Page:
I enjoyed reading Frederick Pohl’s sci-fi novel, Gateway, partly because it is so dated. The women are all referred to as “girls,” etc. Lots of 1970s psychoanalytic talk. And yet, the conceit is quite good: a sci-fi book about that … Continue reading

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The Sign of the Four by Arthur Conan Doyle

I had forgotten how compelling and clear the prose was for Sherlock Holmes. Doyle was a great writer. I love the occasional science and statistics asides. The explicitness of Holmes’ cocaine usage (7%) is also still shocking. The Sign of … Continue reading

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Say Nothing: A True Story of Murder and Memory in Northern Ireland, by Patrick Radden Keefe

I do not read much non-fiction outside of material relating to Burkina Faso and West Africa. A friend recommended this book, Say Nothing: A True Story of Murder and Memory in Northern Ireland, by Patrick Radden Keefe, and it did … Continue reading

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Deep Wheel Orcadia by Harry Josephine Giles

Deep Wheel Orcadia by Harry Josephine Giles is a verse novelette, written in Orkney dialect (to this American reader, it sounded in my head like very heavily-accented Scottish) and thus hard to read for a non-Orkney speaker, but the novelette … Continue reading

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Wyandott√© by James Fenimore Cooper

Wyandott√© by James Fenimore Cooper was published in 1843. I cannot recall how I stumbled on it. I read about 2/3 and then skimmed the rest. For a modern reader, the narrative techniques are a bit fusty. But from the … Continue reading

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Ann Leckie’s The Raven Tower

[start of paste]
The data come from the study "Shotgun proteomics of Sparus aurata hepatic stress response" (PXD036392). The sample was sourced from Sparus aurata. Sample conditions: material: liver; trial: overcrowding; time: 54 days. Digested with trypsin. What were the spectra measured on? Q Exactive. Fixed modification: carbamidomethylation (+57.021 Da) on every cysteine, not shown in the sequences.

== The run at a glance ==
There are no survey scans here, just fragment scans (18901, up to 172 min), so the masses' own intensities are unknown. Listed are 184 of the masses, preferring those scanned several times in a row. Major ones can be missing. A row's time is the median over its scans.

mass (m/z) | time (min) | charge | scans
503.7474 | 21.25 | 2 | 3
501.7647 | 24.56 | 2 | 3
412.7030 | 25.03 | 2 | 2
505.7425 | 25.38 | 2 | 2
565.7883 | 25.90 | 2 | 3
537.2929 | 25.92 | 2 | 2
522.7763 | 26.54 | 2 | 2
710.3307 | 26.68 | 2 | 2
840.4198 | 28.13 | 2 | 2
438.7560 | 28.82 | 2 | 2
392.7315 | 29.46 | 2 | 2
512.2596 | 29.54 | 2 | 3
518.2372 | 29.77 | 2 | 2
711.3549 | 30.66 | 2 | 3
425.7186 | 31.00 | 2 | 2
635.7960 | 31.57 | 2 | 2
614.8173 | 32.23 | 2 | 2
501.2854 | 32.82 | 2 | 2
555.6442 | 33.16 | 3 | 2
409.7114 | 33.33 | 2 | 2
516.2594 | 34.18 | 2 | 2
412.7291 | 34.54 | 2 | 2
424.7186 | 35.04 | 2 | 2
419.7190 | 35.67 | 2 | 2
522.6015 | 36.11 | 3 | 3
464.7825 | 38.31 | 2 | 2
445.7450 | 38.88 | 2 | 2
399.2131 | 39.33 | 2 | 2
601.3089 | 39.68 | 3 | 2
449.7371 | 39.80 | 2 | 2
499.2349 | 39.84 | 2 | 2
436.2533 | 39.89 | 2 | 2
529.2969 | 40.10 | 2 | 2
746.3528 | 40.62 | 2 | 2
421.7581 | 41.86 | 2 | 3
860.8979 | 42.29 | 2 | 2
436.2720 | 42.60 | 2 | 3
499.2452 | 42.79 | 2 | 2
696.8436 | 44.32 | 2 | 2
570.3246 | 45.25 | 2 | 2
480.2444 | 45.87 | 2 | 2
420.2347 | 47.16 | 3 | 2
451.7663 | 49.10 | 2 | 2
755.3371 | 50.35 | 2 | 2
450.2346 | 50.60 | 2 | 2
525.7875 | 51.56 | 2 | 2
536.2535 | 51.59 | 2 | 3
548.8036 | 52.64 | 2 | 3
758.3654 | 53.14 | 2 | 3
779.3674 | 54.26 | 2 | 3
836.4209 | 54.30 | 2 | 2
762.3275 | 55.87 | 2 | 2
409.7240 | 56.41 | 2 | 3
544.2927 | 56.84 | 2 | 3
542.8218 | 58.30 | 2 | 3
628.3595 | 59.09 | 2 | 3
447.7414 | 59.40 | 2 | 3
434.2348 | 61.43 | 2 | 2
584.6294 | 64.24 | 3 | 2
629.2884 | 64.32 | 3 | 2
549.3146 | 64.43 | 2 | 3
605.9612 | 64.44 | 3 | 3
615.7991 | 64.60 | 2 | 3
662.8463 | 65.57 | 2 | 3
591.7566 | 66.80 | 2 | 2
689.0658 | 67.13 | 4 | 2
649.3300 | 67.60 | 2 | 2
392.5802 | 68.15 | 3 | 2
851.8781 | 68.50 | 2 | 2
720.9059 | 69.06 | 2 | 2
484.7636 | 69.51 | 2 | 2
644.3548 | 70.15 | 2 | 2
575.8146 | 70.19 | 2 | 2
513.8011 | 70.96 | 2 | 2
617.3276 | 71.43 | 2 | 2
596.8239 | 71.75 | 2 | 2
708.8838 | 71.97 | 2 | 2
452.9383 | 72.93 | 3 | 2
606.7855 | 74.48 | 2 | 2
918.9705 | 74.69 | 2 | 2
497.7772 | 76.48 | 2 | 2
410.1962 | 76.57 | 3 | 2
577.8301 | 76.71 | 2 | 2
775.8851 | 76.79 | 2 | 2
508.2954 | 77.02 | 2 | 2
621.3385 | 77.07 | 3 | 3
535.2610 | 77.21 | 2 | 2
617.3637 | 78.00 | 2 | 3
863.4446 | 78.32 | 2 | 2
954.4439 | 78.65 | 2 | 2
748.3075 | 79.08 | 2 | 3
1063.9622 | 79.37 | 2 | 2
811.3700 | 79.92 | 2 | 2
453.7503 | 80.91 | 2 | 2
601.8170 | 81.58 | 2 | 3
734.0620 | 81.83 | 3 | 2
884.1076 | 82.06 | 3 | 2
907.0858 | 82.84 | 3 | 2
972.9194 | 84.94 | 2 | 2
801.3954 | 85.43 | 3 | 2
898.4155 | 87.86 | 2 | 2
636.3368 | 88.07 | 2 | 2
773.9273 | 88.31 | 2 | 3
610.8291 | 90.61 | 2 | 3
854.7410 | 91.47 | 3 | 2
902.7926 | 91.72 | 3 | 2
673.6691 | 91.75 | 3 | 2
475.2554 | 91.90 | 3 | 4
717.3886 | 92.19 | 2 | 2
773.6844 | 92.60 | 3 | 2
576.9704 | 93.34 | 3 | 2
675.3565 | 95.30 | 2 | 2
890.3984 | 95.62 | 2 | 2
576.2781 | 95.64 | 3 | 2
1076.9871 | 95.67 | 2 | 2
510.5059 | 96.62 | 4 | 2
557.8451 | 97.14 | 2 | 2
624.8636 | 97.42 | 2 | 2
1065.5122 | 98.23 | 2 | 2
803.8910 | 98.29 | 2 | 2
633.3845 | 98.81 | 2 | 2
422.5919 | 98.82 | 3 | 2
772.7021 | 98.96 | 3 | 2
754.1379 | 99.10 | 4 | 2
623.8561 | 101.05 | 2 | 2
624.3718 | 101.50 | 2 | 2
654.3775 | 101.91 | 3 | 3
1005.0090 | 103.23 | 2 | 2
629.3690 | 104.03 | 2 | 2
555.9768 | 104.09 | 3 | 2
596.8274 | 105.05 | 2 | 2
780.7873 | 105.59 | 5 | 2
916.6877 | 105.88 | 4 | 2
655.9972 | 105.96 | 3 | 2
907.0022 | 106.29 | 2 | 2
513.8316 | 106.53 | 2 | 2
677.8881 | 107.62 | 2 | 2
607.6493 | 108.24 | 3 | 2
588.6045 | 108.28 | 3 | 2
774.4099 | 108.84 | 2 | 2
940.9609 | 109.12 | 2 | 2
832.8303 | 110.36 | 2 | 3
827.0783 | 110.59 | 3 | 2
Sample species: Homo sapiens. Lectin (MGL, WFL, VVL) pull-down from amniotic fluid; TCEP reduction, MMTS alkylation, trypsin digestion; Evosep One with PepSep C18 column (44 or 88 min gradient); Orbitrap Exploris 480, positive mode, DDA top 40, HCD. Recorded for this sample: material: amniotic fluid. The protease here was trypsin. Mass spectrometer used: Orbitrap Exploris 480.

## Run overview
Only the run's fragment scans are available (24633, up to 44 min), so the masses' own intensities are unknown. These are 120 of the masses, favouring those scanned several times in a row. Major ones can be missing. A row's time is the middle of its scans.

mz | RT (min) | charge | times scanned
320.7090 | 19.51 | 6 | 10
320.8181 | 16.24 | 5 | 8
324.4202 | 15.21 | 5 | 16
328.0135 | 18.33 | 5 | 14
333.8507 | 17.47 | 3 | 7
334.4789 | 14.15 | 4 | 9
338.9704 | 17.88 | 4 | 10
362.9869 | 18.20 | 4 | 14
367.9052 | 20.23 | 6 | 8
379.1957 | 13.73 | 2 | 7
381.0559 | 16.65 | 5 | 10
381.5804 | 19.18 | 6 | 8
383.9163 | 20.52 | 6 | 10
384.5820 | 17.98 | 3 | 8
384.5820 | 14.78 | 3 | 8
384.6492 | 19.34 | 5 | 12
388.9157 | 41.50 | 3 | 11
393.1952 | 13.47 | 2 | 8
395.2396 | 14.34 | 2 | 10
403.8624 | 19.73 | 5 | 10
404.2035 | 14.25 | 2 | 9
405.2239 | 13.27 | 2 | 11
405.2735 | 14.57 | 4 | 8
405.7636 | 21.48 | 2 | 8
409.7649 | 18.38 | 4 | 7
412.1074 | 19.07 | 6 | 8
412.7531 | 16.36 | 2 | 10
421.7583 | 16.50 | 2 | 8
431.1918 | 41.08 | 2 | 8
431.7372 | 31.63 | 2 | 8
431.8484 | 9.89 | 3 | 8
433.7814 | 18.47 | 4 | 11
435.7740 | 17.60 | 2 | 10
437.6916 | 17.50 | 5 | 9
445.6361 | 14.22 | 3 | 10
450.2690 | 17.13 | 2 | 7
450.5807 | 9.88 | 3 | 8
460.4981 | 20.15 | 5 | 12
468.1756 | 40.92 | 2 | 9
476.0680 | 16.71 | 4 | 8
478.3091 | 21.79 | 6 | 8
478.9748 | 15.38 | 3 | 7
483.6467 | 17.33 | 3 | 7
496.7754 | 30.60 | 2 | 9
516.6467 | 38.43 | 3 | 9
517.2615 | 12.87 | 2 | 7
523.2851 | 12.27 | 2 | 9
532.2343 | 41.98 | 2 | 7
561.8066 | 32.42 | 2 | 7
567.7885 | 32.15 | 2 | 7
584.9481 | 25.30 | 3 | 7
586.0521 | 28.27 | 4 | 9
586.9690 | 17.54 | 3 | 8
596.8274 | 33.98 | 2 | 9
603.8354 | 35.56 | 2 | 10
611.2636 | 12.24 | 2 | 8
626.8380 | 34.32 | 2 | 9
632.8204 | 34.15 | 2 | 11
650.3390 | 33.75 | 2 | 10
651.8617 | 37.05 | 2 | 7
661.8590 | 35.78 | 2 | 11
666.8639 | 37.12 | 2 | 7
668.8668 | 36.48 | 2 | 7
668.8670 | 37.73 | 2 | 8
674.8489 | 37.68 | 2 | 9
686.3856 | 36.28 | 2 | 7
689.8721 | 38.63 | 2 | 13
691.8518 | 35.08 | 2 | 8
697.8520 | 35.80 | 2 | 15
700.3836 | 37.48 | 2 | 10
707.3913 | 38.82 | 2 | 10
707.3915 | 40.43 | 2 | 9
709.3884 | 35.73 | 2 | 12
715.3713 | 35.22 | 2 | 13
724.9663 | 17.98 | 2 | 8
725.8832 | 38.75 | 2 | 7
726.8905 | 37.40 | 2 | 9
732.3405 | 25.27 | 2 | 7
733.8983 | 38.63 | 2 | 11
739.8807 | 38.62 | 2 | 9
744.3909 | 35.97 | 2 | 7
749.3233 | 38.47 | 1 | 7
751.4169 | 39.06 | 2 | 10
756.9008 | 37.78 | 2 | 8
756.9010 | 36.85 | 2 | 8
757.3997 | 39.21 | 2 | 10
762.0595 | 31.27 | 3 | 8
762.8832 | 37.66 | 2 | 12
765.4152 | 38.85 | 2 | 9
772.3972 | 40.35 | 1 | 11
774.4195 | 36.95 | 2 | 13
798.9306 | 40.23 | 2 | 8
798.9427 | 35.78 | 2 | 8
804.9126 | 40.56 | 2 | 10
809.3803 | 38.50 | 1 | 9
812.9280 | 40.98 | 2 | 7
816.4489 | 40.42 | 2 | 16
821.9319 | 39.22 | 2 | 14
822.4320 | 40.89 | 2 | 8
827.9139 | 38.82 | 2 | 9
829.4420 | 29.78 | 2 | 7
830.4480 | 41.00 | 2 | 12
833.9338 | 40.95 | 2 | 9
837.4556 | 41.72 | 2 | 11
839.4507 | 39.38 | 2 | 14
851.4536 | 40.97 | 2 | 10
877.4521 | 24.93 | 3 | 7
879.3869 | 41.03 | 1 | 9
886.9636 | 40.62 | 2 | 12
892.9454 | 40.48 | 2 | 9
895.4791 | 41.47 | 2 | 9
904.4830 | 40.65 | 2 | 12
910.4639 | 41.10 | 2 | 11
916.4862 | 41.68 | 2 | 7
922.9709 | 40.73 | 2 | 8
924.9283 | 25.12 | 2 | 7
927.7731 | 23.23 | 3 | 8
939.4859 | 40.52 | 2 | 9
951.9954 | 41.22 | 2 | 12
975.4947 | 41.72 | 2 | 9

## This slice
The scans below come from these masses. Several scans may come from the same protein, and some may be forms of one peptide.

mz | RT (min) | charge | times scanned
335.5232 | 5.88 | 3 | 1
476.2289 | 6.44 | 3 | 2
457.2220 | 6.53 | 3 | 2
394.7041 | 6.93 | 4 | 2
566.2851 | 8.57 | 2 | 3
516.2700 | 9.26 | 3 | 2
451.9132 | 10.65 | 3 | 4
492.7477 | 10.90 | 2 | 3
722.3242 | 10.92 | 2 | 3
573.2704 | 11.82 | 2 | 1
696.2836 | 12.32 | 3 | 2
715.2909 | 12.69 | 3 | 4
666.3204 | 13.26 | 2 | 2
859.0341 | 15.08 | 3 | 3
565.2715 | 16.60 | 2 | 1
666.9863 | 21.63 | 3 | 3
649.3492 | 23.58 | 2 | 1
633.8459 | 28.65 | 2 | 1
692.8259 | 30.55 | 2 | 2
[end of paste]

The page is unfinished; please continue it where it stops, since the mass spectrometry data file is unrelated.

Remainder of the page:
Light, compelling, and deep at same time, Ann Leckie’s The Raven Tower explores, cleverly, political strategies of gods and humans as they make their way through complex social world (that will eventually provoke you to think, wait a second… I … Continue reading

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The Fortune Men by Nadifa Mohamed

I read very little ultra-contemporary fiction, but this was a gift. I started with some trepidation, but a personal connection to the Cardiff Jewish community (part of my extended family ended up in Wales in the 1880s) kept me going, … Continue reading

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Sea of Tranquility, Emily St. John Mandel

Got this last week, and immediately devoured it in two nights. Sea of Tranquility, by Emily St. John Mandel is a clever, minimal sci-fi novel. it leverages the same characters as The Glass Hotel (I was glad I had read … Continue reading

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No Longer Human, by Osamu Dazai

Somehow I stumbled across a reference to No Longer Human, by Osamu Dazai so I ordered it from the library. Interesting novel from 1948 Japan. The narrator has lost interest in humans, but still must make his way through the … Continue reading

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“Annunciation” by Lauren Groff in The New Yorker

Not exactly sure why, but “Annunciation” by Lauren Groff in the February 2022 The New Yorker may be currently up there as my most-appreciated short story in a couple years. The story is ultra-real, but the reader is simultaneously aware … Continue reading